I’ve previously written about the split step and it’s importance to successful movement - and ultimately, shot execution - in tennis. But do we truly understand what factors contribute to an effective split step? Why we should devote serious attention to it? Or even more, how to best train it?
Before we get into the details, you should know that there are 3 primary components that make up the split step:
I’ve been asked countless times - from tennis coaches to players and even parents - 'how can I get more leg drive on my forehand?' 'Or more jump from the legs on my serve?' 'Or more explosiveness when moving laterally?' There’s no simple answer. It truly depends on a number of factors, including your strength levels, coordination, training age, biological age, training history, genetics and more. But if I absolutely had to boil my answer down to one form of training, I’d have to look towards plyometrics.
There are many terms to describe plyometrics including plyometric training, plyos, jump training, shock training (that’s what Soviets used to call it) & ballistic training. I may use some of these terms interchangeably throughout this article but they all refer to plyometrics. Whatever you call it, it’s general premise is to increase power output.
Medicine ball training is a widely popular training modality amongst tennis players at all ages and levels. More specifically, med ball (MB) training is primarily used to augment rotational power. For a review of the underpinning science and theory on this topic, please take a look at a previous post on this topic. Why augment rotational power though? Today's game is classified as power based - players are hitting the felt off the ball. The rationale from a training perspective is as follows: increase rotational power and you'll increase hitting speeds - whether that's groundstroke or serve speeds.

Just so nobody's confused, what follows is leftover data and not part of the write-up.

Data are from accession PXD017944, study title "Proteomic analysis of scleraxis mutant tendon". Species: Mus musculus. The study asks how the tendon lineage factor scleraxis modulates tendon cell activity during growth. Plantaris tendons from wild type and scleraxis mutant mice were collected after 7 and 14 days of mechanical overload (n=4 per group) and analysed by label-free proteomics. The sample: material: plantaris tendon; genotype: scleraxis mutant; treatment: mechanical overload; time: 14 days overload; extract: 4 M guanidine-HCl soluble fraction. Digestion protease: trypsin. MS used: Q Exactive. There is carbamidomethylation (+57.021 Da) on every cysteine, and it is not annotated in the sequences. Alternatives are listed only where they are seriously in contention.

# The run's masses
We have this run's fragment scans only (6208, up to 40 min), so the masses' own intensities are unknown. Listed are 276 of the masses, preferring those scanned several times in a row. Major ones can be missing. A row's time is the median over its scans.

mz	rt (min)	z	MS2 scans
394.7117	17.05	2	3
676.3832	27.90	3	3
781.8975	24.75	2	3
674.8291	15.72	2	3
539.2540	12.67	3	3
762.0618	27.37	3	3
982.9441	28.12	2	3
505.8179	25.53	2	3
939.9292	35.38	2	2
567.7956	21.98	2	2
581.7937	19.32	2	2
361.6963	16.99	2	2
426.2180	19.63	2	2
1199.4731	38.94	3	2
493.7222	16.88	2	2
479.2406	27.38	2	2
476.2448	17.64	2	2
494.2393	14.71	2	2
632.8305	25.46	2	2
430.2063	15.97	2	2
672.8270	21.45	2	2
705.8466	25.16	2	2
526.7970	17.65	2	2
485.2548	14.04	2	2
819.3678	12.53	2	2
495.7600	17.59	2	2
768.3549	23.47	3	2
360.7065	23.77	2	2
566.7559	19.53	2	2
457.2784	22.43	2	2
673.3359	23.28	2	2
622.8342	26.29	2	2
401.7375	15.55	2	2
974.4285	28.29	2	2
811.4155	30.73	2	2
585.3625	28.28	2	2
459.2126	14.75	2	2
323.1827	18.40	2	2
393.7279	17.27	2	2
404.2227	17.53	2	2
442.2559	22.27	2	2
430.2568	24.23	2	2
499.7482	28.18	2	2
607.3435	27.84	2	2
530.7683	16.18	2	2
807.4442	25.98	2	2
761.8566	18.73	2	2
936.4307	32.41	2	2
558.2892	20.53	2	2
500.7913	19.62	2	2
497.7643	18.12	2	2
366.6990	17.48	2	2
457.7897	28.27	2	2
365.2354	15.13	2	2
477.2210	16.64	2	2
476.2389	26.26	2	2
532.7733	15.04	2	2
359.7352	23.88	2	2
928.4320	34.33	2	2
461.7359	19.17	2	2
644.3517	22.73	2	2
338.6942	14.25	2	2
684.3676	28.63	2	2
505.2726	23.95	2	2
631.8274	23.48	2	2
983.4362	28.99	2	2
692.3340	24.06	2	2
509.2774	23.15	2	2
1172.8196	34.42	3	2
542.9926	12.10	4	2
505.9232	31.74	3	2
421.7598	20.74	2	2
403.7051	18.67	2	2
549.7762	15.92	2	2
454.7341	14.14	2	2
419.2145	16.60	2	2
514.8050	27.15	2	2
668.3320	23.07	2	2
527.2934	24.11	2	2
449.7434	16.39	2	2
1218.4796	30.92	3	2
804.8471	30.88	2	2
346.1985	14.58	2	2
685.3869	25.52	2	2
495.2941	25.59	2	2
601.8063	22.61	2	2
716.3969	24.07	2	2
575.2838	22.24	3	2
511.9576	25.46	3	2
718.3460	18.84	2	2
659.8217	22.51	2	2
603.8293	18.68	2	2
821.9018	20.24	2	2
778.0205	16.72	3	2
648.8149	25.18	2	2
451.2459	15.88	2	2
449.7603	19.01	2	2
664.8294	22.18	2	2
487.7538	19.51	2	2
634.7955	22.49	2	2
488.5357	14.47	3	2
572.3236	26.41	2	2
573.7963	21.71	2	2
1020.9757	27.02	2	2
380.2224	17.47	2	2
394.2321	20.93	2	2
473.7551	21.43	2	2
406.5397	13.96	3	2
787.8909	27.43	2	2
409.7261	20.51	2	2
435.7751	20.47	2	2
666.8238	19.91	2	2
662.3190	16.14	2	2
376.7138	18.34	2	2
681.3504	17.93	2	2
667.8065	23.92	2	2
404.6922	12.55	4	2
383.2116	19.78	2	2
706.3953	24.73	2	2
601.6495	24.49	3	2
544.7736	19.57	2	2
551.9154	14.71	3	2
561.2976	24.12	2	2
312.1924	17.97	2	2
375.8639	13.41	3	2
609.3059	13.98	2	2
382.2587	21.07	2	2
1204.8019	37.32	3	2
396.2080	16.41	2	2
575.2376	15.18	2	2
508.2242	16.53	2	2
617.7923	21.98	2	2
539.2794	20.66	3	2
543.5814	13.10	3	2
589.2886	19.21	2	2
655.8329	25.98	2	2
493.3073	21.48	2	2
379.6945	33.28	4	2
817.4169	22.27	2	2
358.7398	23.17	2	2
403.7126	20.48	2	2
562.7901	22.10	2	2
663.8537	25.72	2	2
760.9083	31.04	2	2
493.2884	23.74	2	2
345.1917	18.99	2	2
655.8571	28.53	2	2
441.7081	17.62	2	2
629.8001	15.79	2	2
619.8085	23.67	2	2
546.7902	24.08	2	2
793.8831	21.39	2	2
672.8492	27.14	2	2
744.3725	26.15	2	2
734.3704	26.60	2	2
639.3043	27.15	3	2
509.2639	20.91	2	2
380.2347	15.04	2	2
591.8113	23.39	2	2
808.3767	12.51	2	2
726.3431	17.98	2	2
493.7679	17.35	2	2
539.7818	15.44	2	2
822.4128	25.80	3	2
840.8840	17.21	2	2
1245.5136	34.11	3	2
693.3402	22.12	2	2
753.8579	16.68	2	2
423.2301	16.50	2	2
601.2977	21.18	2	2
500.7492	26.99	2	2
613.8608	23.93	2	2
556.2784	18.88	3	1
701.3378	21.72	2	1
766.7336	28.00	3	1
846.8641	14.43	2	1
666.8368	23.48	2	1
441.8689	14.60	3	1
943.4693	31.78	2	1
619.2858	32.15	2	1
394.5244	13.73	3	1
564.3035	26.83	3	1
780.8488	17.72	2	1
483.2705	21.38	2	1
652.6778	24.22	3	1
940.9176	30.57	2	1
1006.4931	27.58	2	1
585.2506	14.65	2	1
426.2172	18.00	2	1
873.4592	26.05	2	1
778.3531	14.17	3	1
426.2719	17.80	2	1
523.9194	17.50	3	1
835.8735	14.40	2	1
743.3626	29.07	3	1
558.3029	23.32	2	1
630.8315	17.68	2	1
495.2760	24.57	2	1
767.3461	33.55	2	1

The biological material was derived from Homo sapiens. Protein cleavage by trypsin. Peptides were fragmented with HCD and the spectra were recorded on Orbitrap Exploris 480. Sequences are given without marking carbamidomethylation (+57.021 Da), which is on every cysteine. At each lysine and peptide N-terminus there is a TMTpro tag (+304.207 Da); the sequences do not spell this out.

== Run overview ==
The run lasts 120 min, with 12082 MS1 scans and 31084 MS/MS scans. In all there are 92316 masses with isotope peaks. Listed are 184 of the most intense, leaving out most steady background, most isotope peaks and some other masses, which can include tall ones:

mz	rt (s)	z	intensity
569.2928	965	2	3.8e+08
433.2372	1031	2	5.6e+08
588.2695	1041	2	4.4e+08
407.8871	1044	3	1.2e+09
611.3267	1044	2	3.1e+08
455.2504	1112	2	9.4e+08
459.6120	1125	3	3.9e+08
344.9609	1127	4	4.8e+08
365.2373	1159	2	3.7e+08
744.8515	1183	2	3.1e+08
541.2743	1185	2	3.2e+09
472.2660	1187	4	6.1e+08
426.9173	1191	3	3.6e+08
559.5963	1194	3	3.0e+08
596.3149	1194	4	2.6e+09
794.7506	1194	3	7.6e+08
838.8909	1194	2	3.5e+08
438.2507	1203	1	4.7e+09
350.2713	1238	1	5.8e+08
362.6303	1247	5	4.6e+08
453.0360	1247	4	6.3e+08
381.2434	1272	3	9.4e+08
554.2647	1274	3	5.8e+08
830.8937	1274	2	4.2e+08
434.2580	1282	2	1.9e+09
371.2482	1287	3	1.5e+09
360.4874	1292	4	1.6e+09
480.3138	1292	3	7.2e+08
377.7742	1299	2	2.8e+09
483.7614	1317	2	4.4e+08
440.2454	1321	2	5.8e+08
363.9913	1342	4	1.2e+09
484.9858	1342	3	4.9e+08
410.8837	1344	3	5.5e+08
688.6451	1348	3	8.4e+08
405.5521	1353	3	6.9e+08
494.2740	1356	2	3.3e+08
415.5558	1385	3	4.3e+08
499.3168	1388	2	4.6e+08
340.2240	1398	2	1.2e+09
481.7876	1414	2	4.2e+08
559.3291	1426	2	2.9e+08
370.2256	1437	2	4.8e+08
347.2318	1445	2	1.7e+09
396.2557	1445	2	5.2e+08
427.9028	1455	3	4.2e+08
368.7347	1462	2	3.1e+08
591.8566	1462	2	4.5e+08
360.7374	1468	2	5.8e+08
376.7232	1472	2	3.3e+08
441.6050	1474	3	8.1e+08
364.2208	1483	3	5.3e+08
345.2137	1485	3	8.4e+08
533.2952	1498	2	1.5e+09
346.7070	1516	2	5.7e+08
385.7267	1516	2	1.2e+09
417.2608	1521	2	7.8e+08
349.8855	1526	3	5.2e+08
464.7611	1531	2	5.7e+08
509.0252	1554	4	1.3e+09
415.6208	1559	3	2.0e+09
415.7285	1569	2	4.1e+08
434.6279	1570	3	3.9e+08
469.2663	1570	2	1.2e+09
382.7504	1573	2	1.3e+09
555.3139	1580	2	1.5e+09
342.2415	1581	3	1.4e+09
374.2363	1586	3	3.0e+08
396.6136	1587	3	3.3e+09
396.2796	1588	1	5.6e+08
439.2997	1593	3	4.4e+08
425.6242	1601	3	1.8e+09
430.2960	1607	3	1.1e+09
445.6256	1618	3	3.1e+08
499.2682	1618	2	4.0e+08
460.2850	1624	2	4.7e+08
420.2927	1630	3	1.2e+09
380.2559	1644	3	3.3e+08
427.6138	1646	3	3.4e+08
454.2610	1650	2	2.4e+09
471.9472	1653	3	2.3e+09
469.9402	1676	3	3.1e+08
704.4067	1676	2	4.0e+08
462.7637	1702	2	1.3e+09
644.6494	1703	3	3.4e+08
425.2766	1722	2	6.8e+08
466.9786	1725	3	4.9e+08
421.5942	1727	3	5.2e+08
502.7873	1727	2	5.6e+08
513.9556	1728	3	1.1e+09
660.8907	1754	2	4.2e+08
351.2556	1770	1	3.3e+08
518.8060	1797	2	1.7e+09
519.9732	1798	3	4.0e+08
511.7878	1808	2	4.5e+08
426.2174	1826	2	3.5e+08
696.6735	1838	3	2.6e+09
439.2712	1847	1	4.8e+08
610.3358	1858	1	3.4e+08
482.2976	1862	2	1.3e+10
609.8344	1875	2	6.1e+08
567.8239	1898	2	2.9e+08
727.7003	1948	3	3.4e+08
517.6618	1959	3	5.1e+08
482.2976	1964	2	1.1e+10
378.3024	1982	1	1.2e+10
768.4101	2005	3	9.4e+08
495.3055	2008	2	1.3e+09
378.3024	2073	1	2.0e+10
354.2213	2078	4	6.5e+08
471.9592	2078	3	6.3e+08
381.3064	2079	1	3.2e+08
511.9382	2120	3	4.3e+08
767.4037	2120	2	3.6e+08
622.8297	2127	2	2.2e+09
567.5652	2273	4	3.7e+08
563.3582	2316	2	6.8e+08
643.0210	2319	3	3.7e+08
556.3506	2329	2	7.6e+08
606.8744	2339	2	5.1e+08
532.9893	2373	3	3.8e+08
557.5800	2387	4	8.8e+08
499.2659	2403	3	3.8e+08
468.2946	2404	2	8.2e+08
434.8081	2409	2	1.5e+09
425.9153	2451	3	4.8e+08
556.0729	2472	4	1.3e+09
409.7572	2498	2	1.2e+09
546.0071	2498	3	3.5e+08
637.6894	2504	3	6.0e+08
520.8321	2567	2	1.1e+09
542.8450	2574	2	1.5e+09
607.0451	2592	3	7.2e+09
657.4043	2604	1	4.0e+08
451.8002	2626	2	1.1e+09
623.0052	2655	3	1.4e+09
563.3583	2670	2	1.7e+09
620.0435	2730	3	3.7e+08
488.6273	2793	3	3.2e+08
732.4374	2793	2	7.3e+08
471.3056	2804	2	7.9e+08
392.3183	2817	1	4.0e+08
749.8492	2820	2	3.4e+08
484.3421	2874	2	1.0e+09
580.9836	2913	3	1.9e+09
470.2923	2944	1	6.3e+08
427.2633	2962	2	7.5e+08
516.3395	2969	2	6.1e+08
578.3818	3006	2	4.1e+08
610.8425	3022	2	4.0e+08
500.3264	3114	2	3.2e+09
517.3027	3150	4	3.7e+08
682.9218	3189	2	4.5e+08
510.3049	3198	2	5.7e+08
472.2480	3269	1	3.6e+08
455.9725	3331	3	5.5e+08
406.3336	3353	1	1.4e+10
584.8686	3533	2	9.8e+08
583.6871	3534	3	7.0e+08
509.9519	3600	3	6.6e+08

Last week we introduced reactive strength and its underpinning qualities. If you haven’t read that post, I strongly encourage you to do so, as it’ll provide a scientific rationale for what’s to come in this article.
Recall that reactive strength is effectively the fast component of the stretch-shortening cycle (SSC) - SSC activity being a rapid change from an eccentric to a concentric contraction that produces more power than would be possible with a concentric only contraction. We also determined that reactive strength is quite important as it relates to change of direction (COD) in tennis. There are 2 reasons for this. First, it’ll improve a player’s split-step ability - effectively allowing for a faster first step initiation - AND it can help with movements - along with recoveries - that are short but require high levels of explosiveness (think of shots that are near you but are coming at you with speed).
The ability to respond quickly and efficiently to an oncoming shot, is perhaps one of the most important qualities a tennis player must possess. This ability is predicated on a number of factors including anticipatory skills, perception skills - picking up cues from the other side of the net, judging the ball appropriately etc. - along with physical qualities, one of them being reactiveness. Further to that, it helps when a player has tremendous change of direction (COD) abilities. Why? Because the player that can recover more efficiently after their previous shot, has a better chance to not only better 'see' the next shot, but also has the ability to respond to that shot with less ‘emergency’ - a term many coaches use.
There’s no question the shoulder takes a beating in tennis. I mean, players use it on every shot. Whether that’s to create lots of torque to hit a big forehand or to stabilize the shoulder when punching a volley...the shoulder has many functions and roles. But perhaps the biggest toll on the shoulder occurs in a movement you wouldn’t normally consider...the deceleration phase (aka the follow-through phase) of the serve. This is the moment after impact where the posterior muscles of the shoulder act in an eccentric manner to essentially stop the head of the humerus from being dislodged from the glenoid fossa (aka think arm dislocating from shoulder...that wouldn’t be fun). Ellenbecker & Kovacs (2008) call the deceleration phase “the most violent of the tennis serve”. That’s a pretty big statement, and probably something that needs to be considered in the training of the tennis shoulder. But why exactly is this phase of the serve so critical? What type of strength is necessary? And what kind of exercises can tennis players incorporate into their program to optimize the serve keep the shoulder healthy? We’ll explore all of these points in this article, so read on.